Hernandez-Diaz S, Huybrechts KF, Desai RJ, Cohen JM, Mogun H, Pennell PB, Bateman BT, Patorno E. Topiramate use early in pregnancy and the risk of oral clefts: A pregnancy cohort study. Neurology. 2017 Dec 27. pii:10.1212/WNL.0000000000004857. doi:10.1212/WNL.0000000000004857. [Epub ahead of print]
To assess the relative risk of oral clefts associated with maternal use of high and low doses of topiramate during the first trimester for epilepsy and nonepilepsy indications.
This population-based study nested in the US 2000-2010 Medicaid Analytic eXtract included a cohort of 1,360,101 pregnant women with a live-born infant enrolled in Medicaid from 3 months before conception through 1 month after delivery. Oral clefts were defined as the presence of a recorded diagnosis in claims during the first 90 days after birth. Women with a topiramate dispensing during the first trimester were compared with those without any dispensing and with an active reference group of women with a lamotrigine dispensing during the first trimester. Risk ratios (RRs) were estimated with generalized linear models with fine stratification on the propensity score of treatment to control for potential confounders. Stratified analyses by indication of use and dose were conducted.
The risk of oral clefts at birth was 4.1 per 1,000 in the 2,425 infants born to women exposed to topiramate compared with 1.1 per 1,000 in the unexposed group (RR 2.90, 95% confidence interval [CI] 1.56-5.40). The RR among women with epilepsy was 8.30 (95% CI 2.65-26.07); among women with other indications such as bipolar disorder, it was 1.45 (95% CI 0.54-3.86). The median daily dose for the first prescription filled during the first trimester was 200 mg for women with epilepsy and 100 mg for women without epilepsy. For topiramate monotherapy, the RR for oral clefts associated with doses ≤100 mg was 1.64 (95% CI 0.53-5.07) and for doses >100 mg it was 5.16 (95% CI 1.94-13.73). Results were similar when lamotrigine was used as a reference group.
The increased risk of oral clefts associated with use of topiramate early in pregnancy was more pronounced in women with epilepsy, who used higher doses.
Dr. Hernandez-Diaz told Neurology Today that this risk had been previously described in women using the drug for epilepsy, but the question of whether this risk extended to “women receiving topiramate at lower daily doses (around 100mg versus 200mg) for indications such as bipolar disorders or migraine headaches was controversial.”
Using a cohort of more than 1.3 million pregnancies, the researchers found “maternal use of topiramate during the first trimester was associated with an approximately eight-fold increased risk of oral clefts in women with epilepsy; the increased risk in women taking topiramate at lower doses for other indications was under two-fold,” she said.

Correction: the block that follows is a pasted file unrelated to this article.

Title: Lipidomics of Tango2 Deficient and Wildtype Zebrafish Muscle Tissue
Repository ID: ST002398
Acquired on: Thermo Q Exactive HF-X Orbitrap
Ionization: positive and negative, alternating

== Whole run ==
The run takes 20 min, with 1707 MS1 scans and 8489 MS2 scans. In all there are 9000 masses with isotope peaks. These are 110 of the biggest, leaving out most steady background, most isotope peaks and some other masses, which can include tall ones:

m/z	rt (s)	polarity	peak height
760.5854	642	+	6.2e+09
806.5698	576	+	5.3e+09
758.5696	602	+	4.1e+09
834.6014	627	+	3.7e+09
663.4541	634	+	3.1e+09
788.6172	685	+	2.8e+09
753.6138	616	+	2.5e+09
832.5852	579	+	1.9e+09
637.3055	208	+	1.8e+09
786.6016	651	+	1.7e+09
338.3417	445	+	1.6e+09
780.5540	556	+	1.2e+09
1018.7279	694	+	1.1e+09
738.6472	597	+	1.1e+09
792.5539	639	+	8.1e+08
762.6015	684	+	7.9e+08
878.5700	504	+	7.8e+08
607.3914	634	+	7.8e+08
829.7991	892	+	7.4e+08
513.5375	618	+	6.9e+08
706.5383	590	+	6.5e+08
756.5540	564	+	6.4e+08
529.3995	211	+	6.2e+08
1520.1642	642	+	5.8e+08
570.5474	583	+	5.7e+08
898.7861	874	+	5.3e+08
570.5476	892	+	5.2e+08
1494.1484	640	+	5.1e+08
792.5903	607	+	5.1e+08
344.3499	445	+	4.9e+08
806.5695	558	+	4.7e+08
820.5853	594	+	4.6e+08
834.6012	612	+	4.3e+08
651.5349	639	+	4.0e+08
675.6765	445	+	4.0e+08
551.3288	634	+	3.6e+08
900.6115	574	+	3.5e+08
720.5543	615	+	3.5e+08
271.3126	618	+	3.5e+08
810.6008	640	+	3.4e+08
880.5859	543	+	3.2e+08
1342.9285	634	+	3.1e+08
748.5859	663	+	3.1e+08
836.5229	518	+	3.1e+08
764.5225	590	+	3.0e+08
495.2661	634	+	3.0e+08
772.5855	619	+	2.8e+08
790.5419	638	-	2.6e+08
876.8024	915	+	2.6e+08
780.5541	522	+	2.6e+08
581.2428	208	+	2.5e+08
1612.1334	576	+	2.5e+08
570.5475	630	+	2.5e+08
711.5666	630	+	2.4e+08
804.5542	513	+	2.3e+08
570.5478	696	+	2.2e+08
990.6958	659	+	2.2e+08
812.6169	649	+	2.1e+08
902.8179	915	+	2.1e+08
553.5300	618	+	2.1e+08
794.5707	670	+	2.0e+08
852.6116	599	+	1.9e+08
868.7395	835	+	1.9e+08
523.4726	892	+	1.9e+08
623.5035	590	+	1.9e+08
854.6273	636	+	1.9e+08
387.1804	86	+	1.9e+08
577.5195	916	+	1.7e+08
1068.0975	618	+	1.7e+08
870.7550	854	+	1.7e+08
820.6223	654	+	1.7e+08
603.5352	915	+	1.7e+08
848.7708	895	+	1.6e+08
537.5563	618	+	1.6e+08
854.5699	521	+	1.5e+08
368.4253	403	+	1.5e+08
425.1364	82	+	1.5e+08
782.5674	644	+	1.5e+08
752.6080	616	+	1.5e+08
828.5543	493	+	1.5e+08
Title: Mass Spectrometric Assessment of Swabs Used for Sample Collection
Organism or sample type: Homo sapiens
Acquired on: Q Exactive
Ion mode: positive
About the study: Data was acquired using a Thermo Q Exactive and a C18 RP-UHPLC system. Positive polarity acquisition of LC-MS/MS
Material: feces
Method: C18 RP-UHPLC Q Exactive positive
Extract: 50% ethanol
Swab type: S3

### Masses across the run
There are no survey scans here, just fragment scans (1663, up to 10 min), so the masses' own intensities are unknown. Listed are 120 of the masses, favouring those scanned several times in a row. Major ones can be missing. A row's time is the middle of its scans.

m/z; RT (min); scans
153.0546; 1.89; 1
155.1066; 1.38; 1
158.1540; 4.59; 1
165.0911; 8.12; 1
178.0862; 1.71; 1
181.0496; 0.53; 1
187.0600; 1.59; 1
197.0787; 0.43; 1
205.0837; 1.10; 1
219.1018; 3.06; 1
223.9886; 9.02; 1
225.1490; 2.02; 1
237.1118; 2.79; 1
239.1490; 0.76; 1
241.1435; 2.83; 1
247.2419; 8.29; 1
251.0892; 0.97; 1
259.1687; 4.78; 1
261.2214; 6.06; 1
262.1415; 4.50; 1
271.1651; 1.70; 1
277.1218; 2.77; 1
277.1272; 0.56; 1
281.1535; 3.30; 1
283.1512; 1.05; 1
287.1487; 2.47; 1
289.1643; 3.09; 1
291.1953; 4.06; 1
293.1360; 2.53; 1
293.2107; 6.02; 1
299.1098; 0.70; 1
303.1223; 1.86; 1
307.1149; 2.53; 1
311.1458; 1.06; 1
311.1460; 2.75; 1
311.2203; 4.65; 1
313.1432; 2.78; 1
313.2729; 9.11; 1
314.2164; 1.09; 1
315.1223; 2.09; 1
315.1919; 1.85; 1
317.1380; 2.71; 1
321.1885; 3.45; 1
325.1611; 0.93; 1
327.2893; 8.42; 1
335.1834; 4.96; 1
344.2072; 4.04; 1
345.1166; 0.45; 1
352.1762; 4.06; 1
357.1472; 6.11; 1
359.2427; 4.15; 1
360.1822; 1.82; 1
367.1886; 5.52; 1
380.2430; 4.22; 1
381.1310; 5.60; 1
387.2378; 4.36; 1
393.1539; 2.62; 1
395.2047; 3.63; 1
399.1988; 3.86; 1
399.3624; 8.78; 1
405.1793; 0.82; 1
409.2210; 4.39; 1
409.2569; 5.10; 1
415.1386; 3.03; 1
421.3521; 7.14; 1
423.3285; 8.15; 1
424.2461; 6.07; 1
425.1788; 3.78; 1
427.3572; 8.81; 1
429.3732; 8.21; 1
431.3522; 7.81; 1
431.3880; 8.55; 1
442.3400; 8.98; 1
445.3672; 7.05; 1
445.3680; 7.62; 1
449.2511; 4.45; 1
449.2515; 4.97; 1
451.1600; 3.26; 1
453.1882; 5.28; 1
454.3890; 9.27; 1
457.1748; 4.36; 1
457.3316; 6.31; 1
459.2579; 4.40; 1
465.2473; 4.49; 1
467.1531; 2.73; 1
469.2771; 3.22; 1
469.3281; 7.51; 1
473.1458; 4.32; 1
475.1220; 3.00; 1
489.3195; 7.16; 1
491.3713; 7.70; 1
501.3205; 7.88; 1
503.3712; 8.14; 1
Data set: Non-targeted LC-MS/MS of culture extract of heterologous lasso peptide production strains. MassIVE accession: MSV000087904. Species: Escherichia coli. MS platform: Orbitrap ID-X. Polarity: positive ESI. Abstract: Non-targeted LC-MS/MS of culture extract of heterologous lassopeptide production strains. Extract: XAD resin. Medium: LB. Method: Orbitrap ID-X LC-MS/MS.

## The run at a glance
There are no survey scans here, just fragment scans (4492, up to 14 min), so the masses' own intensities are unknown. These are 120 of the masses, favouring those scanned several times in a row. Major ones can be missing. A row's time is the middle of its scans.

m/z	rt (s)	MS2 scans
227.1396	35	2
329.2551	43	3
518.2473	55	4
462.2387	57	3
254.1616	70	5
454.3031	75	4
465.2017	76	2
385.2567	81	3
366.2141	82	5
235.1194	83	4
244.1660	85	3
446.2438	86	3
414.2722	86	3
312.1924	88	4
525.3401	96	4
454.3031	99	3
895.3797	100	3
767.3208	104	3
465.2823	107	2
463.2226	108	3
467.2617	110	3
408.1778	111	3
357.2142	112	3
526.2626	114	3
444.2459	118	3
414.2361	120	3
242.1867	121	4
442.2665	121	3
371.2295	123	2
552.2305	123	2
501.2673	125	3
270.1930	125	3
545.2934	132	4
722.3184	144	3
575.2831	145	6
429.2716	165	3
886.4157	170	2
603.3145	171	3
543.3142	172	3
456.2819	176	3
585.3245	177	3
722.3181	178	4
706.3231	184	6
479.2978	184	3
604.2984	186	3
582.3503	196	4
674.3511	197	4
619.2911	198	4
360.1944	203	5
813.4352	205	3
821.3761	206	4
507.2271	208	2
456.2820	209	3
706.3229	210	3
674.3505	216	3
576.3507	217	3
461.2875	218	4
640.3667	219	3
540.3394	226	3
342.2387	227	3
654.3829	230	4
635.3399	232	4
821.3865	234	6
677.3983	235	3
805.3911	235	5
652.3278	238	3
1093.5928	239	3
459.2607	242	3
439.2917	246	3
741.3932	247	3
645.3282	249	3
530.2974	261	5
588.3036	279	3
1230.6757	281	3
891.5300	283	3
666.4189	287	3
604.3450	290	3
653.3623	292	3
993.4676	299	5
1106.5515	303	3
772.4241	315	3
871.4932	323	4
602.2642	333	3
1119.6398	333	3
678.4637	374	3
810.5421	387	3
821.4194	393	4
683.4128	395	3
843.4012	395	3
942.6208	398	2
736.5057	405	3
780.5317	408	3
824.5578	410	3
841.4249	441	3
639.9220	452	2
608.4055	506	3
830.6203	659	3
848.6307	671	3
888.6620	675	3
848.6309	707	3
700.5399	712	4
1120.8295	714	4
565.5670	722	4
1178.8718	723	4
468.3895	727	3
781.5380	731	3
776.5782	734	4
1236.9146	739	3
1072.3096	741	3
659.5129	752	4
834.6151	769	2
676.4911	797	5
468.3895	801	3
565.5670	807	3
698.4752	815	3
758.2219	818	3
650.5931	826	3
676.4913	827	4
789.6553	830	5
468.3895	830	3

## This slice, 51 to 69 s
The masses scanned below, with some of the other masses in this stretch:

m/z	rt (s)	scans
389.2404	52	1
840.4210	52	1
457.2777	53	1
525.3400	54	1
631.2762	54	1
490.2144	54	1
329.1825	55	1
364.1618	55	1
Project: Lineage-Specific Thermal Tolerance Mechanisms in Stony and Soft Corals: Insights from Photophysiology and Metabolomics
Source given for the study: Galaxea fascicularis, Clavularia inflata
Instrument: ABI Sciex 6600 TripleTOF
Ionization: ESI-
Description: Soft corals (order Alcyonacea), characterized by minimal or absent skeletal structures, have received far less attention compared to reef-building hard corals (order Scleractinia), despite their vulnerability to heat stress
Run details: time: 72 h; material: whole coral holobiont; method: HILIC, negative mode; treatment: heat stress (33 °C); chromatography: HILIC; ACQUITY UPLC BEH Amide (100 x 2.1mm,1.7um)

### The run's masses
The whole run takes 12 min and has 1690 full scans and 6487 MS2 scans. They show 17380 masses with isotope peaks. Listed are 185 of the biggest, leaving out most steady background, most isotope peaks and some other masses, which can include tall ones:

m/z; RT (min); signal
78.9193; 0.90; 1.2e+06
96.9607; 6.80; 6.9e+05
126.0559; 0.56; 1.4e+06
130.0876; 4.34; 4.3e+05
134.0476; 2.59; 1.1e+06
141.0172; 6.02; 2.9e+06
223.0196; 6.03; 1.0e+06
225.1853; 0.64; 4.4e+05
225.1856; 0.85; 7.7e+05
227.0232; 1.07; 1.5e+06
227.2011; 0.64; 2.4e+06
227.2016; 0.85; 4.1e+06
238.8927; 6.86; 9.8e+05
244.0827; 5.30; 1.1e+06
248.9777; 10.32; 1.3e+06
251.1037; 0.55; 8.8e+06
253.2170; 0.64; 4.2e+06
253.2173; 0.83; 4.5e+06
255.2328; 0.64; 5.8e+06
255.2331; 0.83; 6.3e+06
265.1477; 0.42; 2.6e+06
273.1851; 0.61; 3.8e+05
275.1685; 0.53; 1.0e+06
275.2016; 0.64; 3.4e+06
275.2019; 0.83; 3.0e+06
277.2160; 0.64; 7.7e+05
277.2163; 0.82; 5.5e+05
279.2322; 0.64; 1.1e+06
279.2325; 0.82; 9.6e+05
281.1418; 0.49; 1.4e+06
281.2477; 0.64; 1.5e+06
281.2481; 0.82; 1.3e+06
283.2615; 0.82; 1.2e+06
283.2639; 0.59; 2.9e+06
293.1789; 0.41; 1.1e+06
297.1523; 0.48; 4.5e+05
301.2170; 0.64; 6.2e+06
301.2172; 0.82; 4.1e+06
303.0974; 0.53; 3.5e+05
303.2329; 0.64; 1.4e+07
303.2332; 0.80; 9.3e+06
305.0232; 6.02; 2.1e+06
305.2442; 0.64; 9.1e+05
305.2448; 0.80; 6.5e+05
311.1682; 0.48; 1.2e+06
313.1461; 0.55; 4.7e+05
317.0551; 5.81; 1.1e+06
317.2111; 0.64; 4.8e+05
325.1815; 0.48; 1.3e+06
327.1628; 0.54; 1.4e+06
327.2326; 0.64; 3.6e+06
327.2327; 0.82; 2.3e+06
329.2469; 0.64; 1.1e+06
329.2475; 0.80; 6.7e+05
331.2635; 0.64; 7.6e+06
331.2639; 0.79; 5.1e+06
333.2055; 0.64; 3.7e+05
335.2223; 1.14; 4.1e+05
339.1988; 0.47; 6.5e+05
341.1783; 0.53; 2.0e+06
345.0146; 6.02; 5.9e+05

These findings “further support avoiding high doses of topiramate in women of childbearing age to prevent exposures early in pregnancy unless the benefits outweigh and justify these risks,” Dr. Hernandez-Diaz told Neurology Today…
The study was “well-designed” and its findings confirm earlier reports, Kimford J. Meador, MD, FAAN, professor in the department of neurology & neurological sciences at Stanford University School of Medicine, told Neurology Today. Significantly, he said, these findings expand to women who use topiramate for migraine, weight loss, and other conditions, at typically lower dosages.
“In addition, this study demonstrates for the first time a dose-dependent effect of topiramate on a malformation. A teratogen is expected to exhibit a dose-dependent effect, but prior studies have not shown this for topiramate due to limited sample size or restricted dosage range,” he said…
Still, there were some notable limitations, the commentators said. For example, as discussed by the authors, prescriptions filled do not necessarily mean adherence to medication. Additionally, Dr. Sperling [Michael R. Sperling, MD, FAAN, the Baldwin Keyes professor of neurology and vice chair for research in the department of neurology at Sidney Kimmel Medical College of Thomas Jefferson University and director of the Jefferson Comprehensive Epilepsy Center] said, “the population contains patients from lower socioeconomic levels who probably have higher levels of stress than more financially secure individuals, and this population suffers a moderately high rate of substance abuse and smoking, as well as significant rates of use of other medications including antipsychotic drugs. These factors should randomize between populations, but whether interactions between topiramate and other substances/drugs might pose a particular risk might affect that relative risk, though not the main conclusions of the study.”